The only exception is the original trilogy, because the original trilogy was of course not made by Disney; it’ll just be distributed by the company. So I still hold there’s a decent chance we’ll get those non-Special Editions eventually. But even then, I don’t think Disney would bother except that 1) George Lucas absolutely has an HD remaster of the original print and he’s a damned liar for pretending he threw it out, and 2) they know that with barely any effort they could release a DVD/Blu-ray that would make then tens of millions. And, most importantly, all without even slightly tarnishing the good Disney name.

Illustration for article titled Is This the Most Horrifying Way Zack Snyder Could Start the Justice League Movie?

Age of Heroes

Carl P.:

Two days ago, over on, Maddy Myers wrote a nice piece on ageism in the film versions of comic book heroes, “Wolverine, Iron Man, and Hollywood’s Infinite Chances for Middle-Aged Male Superheroes” [ ], which made me suddenly realize: I’m watching “The Flash” for Martin and Shipp and I’m watching “Arrow” for Paul Blackthorne’s “Det. Quentin Lance”.

Then came the realization that even though I came to “Legends of Tomorrow” because of Arthur Darvill’s work on “Doctor Who”, I was staying to see Victor Garber’s “Dr. Martin Stein” more than I was “Rip Hunter”. And my favorite time in “Gotham” is when it become the “Jim and Harvey Show”.

As a 59 year old fan of WB putting “Supergirl” on Mondays, “The Flash” on Tuesdays, “Arrow” on Wednesdays, and “Legends Of Tomorrow” on Thursdays, I hope they take Shipp and “Arrow’s” Katie Cassidy, and make the two of them part of another “group” show: Shipp as EARTH 3 Flash, Cassidy as its Black Canary, pull Hawkman and Hawkgirl from “Legends of Tomorrow” and the Martian Manhunter from “Supergirl” to create - - - “The Justice Society of America”.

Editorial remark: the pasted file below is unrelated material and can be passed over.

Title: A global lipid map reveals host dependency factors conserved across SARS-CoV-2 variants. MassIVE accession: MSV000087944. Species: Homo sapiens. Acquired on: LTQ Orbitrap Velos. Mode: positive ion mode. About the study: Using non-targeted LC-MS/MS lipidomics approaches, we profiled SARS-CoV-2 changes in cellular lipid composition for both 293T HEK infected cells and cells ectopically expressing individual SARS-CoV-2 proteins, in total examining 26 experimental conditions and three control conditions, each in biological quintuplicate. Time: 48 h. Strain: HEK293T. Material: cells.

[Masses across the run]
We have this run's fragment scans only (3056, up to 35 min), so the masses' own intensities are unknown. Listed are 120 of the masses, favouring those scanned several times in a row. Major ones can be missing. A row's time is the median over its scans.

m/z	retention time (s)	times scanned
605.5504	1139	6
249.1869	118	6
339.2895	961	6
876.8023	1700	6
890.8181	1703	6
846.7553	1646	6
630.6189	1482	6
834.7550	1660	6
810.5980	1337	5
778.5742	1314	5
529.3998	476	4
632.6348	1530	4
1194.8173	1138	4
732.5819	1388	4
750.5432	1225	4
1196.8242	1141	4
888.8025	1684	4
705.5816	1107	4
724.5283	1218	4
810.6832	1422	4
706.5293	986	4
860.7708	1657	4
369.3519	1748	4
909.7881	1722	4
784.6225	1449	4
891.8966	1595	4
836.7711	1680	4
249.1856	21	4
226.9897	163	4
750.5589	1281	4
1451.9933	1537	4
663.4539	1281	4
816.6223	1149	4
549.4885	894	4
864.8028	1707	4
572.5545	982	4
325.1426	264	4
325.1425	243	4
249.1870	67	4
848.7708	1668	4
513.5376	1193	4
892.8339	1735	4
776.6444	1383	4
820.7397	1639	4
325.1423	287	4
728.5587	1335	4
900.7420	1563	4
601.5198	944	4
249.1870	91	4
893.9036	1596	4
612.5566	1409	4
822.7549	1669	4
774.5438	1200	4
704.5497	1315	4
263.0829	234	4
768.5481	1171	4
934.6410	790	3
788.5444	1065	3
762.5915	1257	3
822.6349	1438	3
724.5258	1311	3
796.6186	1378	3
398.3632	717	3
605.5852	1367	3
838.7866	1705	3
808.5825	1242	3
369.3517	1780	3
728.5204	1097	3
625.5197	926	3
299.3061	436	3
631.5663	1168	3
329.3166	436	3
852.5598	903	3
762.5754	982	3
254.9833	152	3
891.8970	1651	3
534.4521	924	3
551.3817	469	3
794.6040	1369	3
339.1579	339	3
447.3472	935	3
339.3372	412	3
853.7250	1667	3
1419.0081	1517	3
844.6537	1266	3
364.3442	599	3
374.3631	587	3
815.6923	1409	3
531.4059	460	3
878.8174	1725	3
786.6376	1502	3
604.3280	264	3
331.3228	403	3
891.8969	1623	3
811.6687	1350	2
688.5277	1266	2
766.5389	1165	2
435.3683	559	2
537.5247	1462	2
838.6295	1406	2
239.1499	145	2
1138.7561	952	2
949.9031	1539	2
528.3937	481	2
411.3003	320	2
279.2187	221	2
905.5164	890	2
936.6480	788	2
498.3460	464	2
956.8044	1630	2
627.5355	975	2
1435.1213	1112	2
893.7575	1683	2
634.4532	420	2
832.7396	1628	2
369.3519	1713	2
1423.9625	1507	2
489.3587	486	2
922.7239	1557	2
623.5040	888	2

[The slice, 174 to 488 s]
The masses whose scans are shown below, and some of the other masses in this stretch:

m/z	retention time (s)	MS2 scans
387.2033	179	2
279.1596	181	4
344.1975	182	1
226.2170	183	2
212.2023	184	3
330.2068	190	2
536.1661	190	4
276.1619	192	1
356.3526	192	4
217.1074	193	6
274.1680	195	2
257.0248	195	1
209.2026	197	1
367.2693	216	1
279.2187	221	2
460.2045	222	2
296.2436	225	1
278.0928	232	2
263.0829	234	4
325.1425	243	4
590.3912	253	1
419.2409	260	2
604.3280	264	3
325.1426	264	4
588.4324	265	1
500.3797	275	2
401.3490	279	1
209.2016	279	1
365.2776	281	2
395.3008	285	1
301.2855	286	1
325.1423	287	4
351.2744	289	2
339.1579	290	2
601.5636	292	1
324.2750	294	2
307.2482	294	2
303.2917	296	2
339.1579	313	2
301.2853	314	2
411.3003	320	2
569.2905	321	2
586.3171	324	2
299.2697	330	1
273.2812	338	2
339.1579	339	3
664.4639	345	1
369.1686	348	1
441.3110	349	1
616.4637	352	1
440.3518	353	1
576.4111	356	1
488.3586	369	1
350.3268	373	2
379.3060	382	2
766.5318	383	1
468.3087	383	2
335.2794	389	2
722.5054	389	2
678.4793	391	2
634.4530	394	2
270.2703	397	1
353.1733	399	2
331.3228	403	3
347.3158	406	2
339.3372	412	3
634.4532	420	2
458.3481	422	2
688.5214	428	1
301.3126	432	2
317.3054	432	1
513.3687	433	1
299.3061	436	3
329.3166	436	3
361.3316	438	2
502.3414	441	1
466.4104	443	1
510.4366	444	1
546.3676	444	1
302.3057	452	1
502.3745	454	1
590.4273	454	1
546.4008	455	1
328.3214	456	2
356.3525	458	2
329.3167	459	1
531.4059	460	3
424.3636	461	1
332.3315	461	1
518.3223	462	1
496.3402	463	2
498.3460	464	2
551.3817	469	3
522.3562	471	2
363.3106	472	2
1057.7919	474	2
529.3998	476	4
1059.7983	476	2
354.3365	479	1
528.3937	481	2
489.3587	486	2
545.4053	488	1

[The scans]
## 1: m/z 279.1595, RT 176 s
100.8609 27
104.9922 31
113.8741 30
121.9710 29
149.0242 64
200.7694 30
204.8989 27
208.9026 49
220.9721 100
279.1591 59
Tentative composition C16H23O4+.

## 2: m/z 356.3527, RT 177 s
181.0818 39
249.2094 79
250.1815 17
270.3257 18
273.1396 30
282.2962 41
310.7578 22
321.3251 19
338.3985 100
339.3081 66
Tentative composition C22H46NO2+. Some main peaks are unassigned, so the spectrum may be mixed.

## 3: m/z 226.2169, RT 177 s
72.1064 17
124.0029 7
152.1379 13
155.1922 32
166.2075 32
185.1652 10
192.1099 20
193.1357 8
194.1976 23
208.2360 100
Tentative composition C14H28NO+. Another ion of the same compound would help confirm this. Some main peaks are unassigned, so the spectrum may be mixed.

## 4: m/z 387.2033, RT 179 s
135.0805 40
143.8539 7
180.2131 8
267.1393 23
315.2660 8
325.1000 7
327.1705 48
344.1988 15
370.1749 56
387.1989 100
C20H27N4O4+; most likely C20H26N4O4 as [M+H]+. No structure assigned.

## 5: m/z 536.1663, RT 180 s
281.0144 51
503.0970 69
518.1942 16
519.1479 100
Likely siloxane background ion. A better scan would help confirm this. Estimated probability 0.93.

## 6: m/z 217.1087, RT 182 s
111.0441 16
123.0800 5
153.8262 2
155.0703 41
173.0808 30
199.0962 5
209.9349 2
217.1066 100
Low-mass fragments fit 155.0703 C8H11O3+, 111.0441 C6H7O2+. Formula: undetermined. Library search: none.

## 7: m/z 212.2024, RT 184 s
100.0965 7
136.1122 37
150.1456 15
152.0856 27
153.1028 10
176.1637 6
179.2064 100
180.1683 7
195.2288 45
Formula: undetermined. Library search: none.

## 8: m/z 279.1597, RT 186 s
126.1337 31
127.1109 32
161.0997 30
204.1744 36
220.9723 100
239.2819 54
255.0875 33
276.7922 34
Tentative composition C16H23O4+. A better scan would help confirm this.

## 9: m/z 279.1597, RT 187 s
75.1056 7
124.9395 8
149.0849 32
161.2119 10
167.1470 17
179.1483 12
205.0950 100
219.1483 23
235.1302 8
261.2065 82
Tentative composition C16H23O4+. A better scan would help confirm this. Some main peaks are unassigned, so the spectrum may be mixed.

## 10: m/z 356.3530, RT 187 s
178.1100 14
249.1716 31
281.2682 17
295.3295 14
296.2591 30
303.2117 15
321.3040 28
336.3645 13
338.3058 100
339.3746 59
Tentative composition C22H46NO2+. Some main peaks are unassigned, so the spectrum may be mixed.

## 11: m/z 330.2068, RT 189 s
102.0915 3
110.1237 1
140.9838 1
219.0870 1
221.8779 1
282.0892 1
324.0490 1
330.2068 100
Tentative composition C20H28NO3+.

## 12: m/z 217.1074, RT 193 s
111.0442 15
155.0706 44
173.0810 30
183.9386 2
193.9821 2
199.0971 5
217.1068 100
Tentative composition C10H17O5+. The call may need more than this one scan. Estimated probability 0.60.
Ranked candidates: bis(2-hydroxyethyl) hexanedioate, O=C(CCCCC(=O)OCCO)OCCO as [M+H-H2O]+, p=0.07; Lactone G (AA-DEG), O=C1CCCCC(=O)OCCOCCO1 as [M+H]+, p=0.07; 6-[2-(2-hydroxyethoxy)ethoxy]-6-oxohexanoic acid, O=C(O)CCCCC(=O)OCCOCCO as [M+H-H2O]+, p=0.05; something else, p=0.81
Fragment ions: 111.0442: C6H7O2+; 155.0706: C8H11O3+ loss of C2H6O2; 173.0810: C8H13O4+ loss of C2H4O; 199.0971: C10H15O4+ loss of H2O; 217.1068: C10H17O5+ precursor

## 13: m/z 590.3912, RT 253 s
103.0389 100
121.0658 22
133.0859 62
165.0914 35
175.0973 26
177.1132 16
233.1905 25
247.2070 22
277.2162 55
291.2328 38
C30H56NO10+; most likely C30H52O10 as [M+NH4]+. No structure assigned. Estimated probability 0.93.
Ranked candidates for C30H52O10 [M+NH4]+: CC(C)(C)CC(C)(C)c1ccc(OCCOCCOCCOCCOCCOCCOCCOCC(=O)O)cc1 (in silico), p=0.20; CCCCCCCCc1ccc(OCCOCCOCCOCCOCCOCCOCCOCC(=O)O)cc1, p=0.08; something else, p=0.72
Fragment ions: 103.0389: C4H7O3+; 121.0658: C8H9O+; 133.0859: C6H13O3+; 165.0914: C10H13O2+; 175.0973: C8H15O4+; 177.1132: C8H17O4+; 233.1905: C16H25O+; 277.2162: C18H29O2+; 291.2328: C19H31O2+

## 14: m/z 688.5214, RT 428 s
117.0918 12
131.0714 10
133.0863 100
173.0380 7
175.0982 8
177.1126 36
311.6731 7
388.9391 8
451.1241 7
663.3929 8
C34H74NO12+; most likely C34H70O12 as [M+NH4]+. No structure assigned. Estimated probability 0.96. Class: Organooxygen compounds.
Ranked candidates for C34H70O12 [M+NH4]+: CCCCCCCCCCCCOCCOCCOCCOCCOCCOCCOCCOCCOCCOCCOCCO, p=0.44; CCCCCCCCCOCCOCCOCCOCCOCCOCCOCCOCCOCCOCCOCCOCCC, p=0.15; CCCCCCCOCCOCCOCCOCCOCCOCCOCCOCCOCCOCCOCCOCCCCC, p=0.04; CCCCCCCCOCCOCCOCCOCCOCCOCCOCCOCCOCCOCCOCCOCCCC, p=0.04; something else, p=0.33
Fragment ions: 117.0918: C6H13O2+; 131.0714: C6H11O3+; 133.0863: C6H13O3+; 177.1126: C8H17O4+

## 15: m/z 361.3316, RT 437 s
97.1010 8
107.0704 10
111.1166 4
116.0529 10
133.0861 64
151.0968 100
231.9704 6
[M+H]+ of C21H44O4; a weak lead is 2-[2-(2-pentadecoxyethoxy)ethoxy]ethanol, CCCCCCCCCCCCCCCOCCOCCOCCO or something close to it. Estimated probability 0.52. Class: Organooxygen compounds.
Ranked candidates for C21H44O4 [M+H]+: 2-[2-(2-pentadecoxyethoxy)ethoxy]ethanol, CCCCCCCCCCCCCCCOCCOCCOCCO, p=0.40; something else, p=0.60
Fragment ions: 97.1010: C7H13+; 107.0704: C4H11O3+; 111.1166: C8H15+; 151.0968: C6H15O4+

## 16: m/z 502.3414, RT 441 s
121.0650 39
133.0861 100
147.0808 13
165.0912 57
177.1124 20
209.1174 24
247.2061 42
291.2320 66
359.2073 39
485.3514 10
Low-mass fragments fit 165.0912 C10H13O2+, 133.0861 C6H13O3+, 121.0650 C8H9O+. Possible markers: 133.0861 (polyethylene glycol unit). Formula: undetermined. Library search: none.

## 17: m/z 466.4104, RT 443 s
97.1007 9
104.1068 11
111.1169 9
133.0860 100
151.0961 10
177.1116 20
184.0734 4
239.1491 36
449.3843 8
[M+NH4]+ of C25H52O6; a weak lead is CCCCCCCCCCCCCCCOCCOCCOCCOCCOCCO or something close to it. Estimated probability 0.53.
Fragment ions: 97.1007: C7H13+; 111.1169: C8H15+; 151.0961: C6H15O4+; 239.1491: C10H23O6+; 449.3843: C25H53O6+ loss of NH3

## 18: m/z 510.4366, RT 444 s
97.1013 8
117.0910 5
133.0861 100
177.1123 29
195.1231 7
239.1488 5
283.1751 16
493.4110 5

Besides having a show designed of middle-aged superheroes for a middle-aged audience, they could plant it on Friday nights and turn the first hour of the WB into the “DC Network”.

Your thoughts? Is this a good idea, or am I having a midlife crisis and trying to “cure” it with comic book programming?


I apologize for having to break it to you, but you have passed the CW’s target demographic. If it makes you feel any better, I’m 39, and also far past the age range where the CW gives a shit about my viewership.

So the bad news is that the CW had zero interest in creating a show targeted to anyone over 29 (the cut-off is probably younger, actually), so there will be no “Justice Society,” at least as you envision it. In fact, if the network somehow made a show that accidentally appealed primarily to people in our “35-the grave” demographic it would likely cancel that show, no matter what the ratings were, for something more young whippersnapper-friendly, because they’d be afraid of it scaring off young audiences from their other series.


There is a plus side, though. It seems like the Justice Society is going to play a role in the next season of Legends of Tomorrow, and I highly suspect that John Wesley Shipp will return as Jay Garrick at least in a supporting role. More importantly, if this is indeed your midlife crisis, congratulations to you. This is infinitely better that buying an expensive sports car or trying to woo someone several decades your junior.

Illustration for article titled Is This the Most Horrifying Way Zack Snyder Could Start the Justice League Movie?



Hi Postman, it’s been a few weeks now here in the pre-pocolypse since the sad news about Agent Carter and NO I’M STILL NOT OVER IT.

I think we can all agree that it’s a travesty that the show didn’t find its true footing and while I will be gently weeping over the loss of Peggy from the big and small screen perhaps forever, the character I really want to talk about is Jarvis.

How is it possible that Edwin Jarvis of all people is the only true sidekick in the MCU? Why aren’t there any others? I know that *technically* both War Machine and Bucky are sidekicks buuuuut let’s face it, they are more independent bros, than legit sidekicks.

So what makes Mister Jarvis such a great sidekick anyway? Will we ever see his like again? Or are our modern times too cynical for having some delightful dork following our heroes around?